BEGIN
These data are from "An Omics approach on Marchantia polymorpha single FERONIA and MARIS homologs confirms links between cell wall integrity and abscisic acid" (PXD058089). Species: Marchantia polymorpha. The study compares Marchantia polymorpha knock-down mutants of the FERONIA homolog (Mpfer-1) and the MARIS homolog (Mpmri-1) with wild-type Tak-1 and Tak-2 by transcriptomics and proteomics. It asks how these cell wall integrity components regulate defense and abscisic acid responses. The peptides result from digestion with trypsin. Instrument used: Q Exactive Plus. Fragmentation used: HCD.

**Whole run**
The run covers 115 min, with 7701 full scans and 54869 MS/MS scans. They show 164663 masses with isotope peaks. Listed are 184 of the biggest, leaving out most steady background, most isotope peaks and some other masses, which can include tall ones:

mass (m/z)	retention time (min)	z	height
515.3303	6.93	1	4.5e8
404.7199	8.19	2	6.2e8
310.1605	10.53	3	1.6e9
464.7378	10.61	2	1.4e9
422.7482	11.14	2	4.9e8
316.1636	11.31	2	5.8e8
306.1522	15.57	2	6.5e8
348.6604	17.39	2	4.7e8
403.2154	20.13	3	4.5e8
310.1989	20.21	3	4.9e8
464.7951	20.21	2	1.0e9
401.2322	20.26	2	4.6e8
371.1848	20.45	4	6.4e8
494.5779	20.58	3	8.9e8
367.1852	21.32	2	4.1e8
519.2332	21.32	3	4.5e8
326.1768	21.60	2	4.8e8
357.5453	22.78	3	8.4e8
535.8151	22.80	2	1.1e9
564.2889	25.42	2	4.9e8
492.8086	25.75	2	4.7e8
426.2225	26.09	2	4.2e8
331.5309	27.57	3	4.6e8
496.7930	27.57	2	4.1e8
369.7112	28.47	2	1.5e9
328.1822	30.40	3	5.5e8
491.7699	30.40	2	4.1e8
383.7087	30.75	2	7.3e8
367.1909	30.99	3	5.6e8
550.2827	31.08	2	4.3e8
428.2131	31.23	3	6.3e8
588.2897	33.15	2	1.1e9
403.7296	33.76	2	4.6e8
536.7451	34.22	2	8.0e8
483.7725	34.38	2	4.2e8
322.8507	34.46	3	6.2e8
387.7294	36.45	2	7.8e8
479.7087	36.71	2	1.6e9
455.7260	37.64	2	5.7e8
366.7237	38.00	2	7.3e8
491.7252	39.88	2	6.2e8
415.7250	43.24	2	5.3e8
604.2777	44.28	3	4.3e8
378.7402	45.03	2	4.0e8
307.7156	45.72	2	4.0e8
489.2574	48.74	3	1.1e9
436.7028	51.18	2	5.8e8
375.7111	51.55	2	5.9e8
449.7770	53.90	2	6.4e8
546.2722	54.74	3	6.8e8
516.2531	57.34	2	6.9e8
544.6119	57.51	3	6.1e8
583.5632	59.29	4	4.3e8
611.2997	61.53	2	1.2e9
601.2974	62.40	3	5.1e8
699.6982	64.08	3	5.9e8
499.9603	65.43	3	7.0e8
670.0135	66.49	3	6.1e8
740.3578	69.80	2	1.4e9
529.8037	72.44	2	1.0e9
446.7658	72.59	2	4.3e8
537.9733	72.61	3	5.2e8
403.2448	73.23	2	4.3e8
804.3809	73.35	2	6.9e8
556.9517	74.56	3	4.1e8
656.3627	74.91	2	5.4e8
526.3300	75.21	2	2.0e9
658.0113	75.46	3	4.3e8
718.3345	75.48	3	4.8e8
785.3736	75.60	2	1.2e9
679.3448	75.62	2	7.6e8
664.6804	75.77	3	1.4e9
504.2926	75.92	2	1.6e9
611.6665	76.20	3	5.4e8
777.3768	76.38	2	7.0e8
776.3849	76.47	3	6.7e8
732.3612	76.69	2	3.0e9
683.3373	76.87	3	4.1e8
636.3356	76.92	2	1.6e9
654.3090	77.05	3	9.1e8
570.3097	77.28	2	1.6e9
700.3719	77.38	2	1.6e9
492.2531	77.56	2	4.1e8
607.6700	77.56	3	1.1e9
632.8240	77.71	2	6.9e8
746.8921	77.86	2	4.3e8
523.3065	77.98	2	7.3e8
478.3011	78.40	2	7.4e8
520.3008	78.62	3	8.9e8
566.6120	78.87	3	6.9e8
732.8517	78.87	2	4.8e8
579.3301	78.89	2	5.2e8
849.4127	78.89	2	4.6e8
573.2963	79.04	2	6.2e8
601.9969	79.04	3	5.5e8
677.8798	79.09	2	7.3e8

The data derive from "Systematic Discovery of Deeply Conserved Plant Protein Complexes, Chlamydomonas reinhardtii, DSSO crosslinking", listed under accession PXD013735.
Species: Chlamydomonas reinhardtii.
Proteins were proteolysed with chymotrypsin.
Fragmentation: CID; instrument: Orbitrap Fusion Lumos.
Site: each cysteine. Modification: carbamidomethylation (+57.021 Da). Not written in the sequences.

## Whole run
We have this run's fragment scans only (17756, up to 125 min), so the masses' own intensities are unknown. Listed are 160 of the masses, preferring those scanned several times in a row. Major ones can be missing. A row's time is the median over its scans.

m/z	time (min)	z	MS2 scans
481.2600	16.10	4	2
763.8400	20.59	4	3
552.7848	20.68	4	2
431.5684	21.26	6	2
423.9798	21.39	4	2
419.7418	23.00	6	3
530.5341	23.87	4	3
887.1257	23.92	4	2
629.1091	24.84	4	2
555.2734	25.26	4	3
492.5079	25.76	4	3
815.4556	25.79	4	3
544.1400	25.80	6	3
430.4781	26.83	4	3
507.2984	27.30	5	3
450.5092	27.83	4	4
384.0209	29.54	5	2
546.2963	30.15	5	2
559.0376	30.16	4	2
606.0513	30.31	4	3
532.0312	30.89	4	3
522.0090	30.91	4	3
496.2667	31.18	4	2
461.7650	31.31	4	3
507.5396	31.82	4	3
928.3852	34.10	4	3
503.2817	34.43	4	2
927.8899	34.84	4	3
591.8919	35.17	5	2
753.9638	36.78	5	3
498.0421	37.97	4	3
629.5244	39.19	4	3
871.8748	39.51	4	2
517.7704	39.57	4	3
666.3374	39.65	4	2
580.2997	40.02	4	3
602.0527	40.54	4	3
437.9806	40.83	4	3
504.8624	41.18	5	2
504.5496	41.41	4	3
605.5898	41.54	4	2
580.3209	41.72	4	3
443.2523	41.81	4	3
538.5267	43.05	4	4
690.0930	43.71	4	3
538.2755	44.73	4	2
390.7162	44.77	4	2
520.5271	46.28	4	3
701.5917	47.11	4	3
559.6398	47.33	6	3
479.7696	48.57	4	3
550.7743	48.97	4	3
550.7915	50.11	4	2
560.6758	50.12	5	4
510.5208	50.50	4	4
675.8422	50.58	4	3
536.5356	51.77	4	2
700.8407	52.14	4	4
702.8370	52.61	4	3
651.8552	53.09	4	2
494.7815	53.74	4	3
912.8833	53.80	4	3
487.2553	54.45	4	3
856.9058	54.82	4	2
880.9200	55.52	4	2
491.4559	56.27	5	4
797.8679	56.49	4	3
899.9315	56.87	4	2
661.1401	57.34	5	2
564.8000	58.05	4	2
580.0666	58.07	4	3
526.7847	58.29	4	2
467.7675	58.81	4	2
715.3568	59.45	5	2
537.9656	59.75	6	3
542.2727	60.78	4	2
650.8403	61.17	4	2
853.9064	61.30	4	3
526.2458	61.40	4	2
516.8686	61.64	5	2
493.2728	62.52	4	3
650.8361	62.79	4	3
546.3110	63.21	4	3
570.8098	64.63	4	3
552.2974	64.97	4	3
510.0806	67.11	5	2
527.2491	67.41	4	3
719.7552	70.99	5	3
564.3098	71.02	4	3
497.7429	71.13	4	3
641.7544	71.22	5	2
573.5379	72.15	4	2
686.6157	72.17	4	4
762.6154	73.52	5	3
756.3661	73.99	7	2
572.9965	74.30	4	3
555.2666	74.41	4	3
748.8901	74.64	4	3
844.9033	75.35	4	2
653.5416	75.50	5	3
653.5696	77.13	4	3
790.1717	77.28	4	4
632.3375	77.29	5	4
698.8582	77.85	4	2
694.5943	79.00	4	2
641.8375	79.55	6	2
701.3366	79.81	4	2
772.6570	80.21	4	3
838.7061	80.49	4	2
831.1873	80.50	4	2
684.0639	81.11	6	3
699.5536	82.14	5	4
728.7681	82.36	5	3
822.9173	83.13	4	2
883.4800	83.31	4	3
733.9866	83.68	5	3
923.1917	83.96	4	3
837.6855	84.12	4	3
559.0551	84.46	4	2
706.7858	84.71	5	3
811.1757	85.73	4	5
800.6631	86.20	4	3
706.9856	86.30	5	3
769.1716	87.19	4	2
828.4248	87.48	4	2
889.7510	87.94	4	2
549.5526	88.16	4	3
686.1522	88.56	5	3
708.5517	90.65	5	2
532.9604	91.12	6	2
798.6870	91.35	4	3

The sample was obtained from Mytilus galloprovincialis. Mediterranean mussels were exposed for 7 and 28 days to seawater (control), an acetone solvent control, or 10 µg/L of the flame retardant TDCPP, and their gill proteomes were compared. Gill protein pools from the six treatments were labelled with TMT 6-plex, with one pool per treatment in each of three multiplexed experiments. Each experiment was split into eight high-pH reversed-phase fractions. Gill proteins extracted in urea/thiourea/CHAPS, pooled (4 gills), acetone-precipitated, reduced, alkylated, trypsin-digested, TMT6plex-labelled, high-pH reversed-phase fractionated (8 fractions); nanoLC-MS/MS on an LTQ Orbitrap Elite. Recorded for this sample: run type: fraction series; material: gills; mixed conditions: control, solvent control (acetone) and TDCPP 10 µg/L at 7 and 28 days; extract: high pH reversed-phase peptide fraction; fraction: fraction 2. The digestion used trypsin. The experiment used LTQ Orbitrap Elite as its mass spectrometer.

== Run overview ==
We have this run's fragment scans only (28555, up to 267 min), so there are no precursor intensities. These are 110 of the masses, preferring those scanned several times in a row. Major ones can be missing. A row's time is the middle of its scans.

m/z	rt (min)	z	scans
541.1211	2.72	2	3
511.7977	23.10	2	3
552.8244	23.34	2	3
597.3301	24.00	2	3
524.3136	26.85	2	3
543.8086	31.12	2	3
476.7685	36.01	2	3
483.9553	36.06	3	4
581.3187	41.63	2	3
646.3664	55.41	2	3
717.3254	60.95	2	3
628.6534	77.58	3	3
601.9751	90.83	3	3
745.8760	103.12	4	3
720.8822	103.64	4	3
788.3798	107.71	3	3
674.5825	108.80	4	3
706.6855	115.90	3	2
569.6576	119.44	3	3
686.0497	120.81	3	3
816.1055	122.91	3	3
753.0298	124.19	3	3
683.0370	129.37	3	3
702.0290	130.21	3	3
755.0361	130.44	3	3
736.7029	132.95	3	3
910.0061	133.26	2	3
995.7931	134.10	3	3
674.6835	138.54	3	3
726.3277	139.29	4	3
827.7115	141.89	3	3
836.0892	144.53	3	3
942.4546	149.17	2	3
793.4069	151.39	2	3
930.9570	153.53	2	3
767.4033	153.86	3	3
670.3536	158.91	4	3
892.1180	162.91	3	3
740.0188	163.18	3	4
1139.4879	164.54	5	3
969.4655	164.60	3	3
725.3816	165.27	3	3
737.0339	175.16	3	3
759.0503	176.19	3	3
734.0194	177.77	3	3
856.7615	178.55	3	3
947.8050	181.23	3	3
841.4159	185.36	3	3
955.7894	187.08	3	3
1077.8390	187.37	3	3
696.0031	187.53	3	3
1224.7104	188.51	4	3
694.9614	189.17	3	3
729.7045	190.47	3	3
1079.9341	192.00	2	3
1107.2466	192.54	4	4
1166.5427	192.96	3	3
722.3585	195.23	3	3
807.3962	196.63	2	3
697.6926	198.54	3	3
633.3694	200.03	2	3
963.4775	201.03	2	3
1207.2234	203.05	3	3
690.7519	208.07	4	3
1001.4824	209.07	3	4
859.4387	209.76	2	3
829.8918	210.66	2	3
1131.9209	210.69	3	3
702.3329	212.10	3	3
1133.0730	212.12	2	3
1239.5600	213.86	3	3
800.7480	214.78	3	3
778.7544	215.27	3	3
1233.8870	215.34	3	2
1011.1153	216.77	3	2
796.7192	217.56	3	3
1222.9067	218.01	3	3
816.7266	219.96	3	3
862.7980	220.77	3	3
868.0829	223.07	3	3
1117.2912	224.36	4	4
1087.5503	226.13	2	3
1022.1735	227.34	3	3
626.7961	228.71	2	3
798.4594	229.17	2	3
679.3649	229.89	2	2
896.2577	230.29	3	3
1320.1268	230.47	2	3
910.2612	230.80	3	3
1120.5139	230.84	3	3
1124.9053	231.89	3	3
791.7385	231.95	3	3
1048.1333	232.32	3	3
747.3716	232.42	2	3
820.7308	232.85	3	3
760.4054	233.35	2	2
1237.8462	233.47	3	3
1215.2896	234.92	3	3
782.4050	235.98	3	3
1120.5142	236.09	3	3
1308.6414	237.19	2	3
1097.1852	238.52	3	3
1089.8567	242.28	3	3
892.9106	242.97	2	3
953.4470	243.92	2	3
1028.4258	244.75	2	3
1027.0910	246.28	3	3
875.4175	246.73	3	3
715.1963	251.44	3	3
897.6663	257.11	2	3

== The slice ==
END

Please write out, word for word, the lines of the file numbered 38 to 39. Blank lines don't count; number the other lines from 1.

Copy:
536.7451	34.22	2	8.0e8
483.7725	34.38	2	4.2e8